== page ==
Excitement is brewing for this weekend's Swampfest, a three-day festival featuring carnival rides, live music and fundraising booths to benefit local groups.
In three short years, Swampfest has grown from a startup event to Land O'Lakes' main community festival. The Land O'Lakes High School Athletic Booster Club launched it in 2009, when the Central Pasco Chamber Commerce pulled the plug on its renowned Flapjack Festival after an ill-fated move to the Dade City fairgrounds.
Organizers say losing the Flapjack Festival created an opportunity for the booster club to establish its own fundraising event — and provide Central Pasco with a festival it could be proud of.
"We feel we've filled the void," said Swampfest organizer Mike Connor, the booster club president. "We are Land O'Lakes' community event."
The event kicks off today with a youth night headlined by the local band Culprit, which recently won a battle of the bands at a Hillsborough County Fair. The music continues from 10 a.m. to 11 p.m. Saturday, touching on every genre from country to jazz. On Sunday, local dance troupes will show off their moves throughout the day.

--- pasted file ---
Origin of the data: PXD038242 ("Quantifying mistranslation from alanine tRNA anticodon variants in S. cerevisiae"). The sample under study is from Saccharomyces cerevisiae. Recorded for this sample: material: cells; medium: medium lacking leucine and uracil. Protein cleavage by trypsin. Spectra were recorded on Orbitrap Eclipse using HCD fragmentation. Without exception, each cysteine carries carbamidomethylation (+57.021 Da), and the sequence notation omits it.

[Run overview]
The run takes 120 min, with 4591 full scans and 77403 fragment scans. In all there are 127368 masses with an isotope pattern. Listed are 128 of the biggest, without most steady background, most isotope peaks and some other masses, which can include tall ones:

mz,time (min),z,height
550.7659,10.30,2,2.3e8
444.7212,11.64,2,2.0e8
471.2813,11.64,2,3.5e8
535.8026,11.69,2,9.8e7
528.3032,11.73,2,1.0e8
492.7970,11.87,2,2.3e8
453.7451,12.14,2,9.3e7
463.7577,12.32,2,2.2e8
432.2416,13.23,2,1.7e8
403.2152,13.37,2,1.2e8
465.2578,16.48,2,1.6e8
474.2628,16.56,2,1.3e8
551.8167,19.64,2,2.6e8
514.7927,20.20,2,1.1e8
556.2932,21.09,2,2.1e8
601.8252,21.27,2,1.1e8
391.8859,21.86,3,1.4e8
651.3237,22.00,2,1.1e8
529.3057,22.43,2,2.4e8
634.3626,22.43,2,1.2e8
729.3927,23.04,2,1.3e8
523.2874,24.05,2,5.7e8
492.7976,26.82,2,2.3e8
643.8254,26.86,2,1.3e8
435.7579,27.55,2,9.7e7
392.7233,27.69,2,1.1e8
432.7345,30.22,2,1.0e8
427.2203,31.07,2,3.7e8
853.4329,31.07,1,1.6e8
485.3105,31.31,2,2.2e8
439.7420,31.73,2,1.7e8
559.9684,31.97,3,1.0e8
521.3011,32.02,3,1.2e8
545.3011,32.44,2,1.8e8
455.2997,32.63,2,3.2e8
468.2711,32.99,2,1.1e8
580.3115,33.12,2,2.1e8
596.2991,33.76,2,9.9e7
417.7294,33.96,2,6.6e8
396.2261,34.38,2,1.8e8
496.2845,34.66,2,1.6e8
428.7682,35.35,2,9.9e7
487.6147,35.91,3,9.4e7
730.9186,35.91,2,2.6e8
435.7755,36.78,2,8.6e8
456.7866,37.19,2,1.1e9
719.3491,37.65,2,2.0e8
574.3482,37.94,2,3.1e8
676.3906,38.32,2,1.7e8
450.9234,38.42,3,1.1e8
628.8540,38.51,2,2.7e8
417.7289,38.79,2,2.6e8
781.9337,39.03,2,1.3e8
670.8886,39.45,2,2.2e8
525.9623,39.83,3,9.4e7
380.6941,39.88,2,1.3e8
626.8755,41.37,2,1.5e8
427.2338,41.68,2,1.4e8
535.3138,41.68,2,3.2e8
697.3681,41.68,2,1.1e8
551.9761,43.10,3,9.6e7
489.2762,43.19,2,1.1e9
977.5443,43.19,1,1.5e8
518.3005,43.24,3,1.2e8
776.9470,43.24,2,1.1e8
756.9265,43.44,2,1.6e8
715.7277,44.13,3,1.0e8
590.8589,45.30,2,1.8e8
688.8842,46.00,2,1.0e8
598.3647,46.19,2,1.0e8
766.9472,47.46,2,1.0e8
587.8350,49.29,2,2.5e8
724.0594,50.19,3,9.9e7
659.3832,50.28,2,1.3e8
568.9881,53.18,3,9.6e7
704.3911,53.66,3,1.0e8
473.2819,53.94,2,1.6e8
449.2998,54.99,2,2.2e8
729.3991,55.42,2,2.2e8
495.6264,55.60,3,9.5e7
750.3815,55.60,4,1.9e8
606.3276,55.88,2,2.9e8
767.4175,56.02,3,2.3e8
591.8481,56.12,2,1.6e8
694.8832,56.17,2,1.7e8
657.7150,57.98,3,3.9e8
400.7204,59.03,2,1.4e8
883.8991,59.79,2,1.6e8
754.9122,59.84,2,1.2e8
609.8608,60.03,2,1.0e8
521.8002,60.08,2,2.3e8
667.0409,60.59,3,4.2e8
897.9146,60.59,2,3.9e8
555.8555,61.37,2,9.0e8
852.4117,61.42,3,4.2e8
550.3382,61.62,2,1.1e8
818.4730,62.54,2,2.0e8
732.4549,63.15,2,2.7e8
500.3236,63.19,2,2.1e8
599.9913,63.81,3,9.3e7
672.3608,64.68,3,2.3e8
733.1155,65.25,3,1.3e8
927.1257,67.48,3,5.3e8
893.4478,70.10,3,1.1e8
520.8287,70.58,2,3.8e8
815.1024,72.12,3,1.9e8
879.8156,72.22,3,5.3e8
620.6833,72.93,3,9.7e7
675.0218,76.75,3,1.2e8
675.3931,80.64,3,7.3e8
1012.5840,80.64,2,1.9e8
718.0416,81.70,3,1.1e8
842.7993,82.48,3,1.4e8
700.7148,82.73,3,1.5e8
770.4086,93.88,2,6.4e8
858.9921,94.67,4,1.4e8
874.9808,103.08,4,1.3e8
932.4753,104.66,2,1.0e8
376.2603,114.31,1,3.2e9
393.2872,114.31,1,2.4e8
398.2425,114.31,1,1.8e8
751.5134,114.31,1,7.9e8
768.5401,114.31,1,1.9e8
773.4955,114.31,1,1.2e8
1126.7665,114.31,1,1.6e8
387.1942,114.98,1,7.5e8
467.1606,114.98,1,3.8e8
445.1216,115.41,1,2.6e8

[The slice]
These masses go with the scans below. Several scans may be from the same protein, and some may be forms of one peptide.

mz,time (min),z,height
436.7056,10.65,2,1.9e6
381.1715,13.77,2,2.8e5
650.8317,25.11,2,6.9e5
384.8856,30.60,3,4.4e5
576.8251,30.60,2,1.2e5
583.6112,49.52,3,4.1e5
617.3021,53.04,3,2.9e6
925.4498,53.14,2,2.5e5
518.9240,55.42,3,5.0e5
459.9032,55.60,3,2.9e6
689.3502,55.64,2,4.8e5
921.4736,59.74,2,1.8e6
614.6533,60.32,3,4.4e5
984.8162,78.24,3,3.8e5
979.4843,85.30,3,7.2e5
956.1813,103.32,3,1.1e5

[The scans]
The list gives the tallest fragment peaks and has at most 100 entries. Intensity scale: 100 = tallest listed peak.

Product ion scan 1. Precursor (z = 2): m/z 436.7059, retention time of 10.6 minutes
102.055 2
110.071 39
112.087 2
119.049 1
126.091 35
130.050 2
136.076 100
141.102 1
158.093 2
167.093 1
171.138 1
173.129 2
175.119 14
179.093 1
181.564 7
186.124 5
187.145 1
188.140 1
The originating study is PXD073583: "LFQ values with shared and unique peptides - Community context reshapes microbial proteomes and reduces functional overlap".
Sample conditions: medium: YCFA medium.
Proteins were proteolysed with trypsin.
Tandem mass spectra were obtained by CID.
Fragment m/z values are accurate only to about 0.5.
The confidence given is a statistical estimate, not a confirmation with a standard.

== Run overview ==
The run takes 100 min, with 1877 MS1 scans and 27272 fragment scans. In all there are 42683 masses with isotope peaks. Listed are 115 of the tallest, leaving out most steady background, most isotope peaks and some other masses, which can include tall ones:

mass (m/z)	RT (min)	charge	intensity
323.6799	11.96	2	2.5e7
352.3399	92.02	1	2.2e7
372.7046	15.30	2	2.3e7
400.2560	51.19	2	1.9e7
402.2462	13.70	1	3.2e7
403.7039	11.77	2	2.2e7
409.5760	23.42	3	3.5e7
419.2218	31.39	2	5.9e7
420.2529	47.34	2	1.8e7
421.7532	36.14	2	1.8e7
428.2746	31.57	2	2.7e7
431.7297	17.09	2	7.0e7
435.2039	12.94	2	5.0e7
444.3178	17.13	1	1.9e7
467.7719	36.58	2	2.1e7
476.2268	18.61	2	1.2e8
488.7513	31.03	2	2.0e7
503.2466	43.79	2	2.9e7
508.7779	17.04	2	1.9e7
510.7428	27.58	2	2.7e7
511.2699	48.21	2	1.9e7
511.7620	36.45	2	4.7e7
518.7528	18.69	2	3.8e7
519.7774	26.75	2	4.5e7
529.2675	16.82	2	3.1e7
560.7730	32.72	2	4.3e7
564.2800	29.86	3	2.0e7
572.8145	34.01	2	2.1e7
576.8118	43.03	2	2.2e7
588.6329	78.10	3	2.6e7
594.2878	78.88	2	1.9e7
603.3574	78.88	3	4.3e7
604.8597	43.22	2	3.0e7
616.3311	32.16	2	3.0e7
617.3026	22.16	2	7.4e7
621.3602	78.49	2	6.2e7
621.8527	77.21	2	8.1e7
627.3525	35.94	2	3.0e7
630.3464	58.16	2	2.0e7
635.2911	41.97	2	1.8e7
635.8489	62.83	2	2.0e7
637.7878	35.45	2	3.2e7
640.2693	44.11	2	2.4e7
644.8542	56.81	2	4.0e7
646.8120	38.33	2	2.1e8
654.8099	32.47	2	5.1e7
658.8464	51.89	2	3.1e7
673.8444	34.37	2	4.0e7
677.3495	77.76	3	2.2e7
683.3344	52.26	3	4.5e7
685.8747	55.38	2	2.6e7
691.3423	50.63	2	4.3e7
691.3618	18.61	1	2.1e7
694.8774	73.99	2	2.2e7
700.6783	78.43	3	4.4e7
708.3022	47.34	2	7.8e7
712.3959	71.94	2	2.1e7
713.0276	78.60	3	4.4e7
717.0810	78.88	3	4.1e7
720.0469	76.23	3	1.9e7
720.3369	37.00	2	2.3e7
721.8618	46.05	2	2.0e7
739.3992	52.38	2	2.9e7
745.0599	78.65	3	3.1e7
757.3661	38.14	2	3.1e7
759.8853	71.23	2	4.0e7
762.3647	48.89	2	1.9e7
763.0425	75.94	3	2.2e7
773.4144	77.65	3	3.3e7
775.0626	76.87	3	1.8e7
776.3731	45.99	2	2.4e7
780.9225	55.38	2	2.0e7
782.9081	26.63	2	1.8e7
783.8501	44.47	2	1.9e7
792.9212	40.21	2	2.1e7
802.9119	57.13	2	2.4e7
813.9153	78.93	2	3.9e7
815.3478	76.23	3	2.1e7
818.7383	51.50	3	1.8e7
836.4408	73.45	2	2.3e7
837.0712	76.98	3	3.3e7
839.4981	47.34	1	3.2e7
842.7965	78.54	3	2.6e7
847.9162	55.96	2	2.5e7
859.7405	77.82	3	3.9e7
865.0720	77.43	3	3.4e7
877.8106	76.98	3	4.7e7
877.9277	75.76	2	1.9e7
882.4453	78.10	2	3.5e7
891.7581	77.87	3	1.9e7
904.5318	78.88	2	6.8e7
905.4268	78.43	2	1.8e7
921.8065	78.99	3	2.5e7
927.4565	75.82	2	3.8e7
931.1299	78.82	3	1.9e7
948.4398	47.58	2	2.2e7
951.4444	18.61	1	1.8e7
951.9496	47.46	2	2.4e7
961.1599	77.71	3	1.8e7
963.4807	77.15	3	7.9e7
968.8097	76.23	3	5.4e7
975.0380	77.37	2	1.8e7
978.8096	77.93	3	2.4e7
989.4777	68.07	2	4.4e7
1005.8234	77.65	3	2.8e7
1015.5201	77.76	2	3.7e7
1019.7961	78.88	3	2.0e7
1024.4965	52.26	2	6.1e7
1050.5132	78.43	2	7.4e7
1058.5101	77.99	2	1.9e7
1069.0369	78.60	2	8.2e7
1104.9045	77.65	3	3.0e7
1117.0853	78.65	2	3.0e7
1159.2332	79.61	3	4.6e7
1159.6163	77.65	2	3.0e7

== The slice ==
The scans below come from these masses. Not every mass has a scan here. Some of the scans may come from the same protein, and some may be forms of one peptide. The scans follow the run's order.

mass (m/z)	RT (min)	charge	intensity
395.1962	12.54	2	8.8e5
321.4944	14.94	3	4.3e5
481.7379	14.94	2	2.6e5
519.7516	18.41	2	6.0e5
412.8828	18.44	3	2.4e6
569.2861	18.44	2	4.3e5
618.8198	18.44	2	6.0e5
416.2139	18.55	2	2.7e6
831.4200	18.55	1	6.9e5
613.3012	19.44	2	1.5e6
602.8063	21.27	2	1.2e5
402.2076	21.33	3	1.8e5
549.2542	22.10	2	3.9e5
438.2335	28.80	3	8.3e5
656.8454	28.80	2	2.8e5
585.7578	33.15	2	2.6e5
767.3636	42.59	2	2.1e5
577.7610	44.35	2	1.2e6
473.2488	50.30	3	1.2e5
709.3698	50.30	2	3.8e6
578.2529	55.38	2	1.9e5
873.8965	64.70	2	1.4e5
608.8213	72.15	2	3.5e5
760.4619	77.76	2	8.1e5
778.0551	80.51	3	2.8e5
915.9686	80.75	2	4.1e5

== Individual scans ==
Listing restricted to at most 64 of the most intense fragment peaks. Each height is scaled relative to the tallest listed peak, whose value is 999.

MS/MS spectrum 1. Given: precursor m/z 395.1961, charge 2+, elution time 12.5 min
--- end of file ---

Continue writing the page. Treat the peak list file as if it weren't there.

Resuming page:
The event will also have more vendors than ever, many of which are nonprofit organizations and school groups raising money, Connor said.
"One of the things that makes it so great is the money is going back into our schools and nonprofits," he said. That provides a boost "especially in this economy, where more and more things are falling on the PTAs and booster clubs for things the kids need."
In its first year, Swampfest drew about 3,000 people, but this year organizers are prepping for as many as 15,000, according to booster club vice president and event organizer Doug Hutchinson.
"The first year was kind of slow. You are on a learning curve," Hutchinson said. "This year we think the word's out there and we have certainly put the work in to make it great."
The festival has even grown large enough to land a $1,211 event grant from the Pasco County Tourist Development Council, which is no small feat, according to Pasco tourism development spokesman Eric Keaton.
"It's a scrutinized process," Keaton said of getting tourism dollars for an event. "Not only do they have to prove they are good product, but they also have to compete with 16 or 17 other events seeking funding."
Even rarer is a local school group like a booster club being able to put on such a big event, Keaton said.
"I would definitely say it's unique," he said. "It's a tough business, even though it's about trying to make people happy."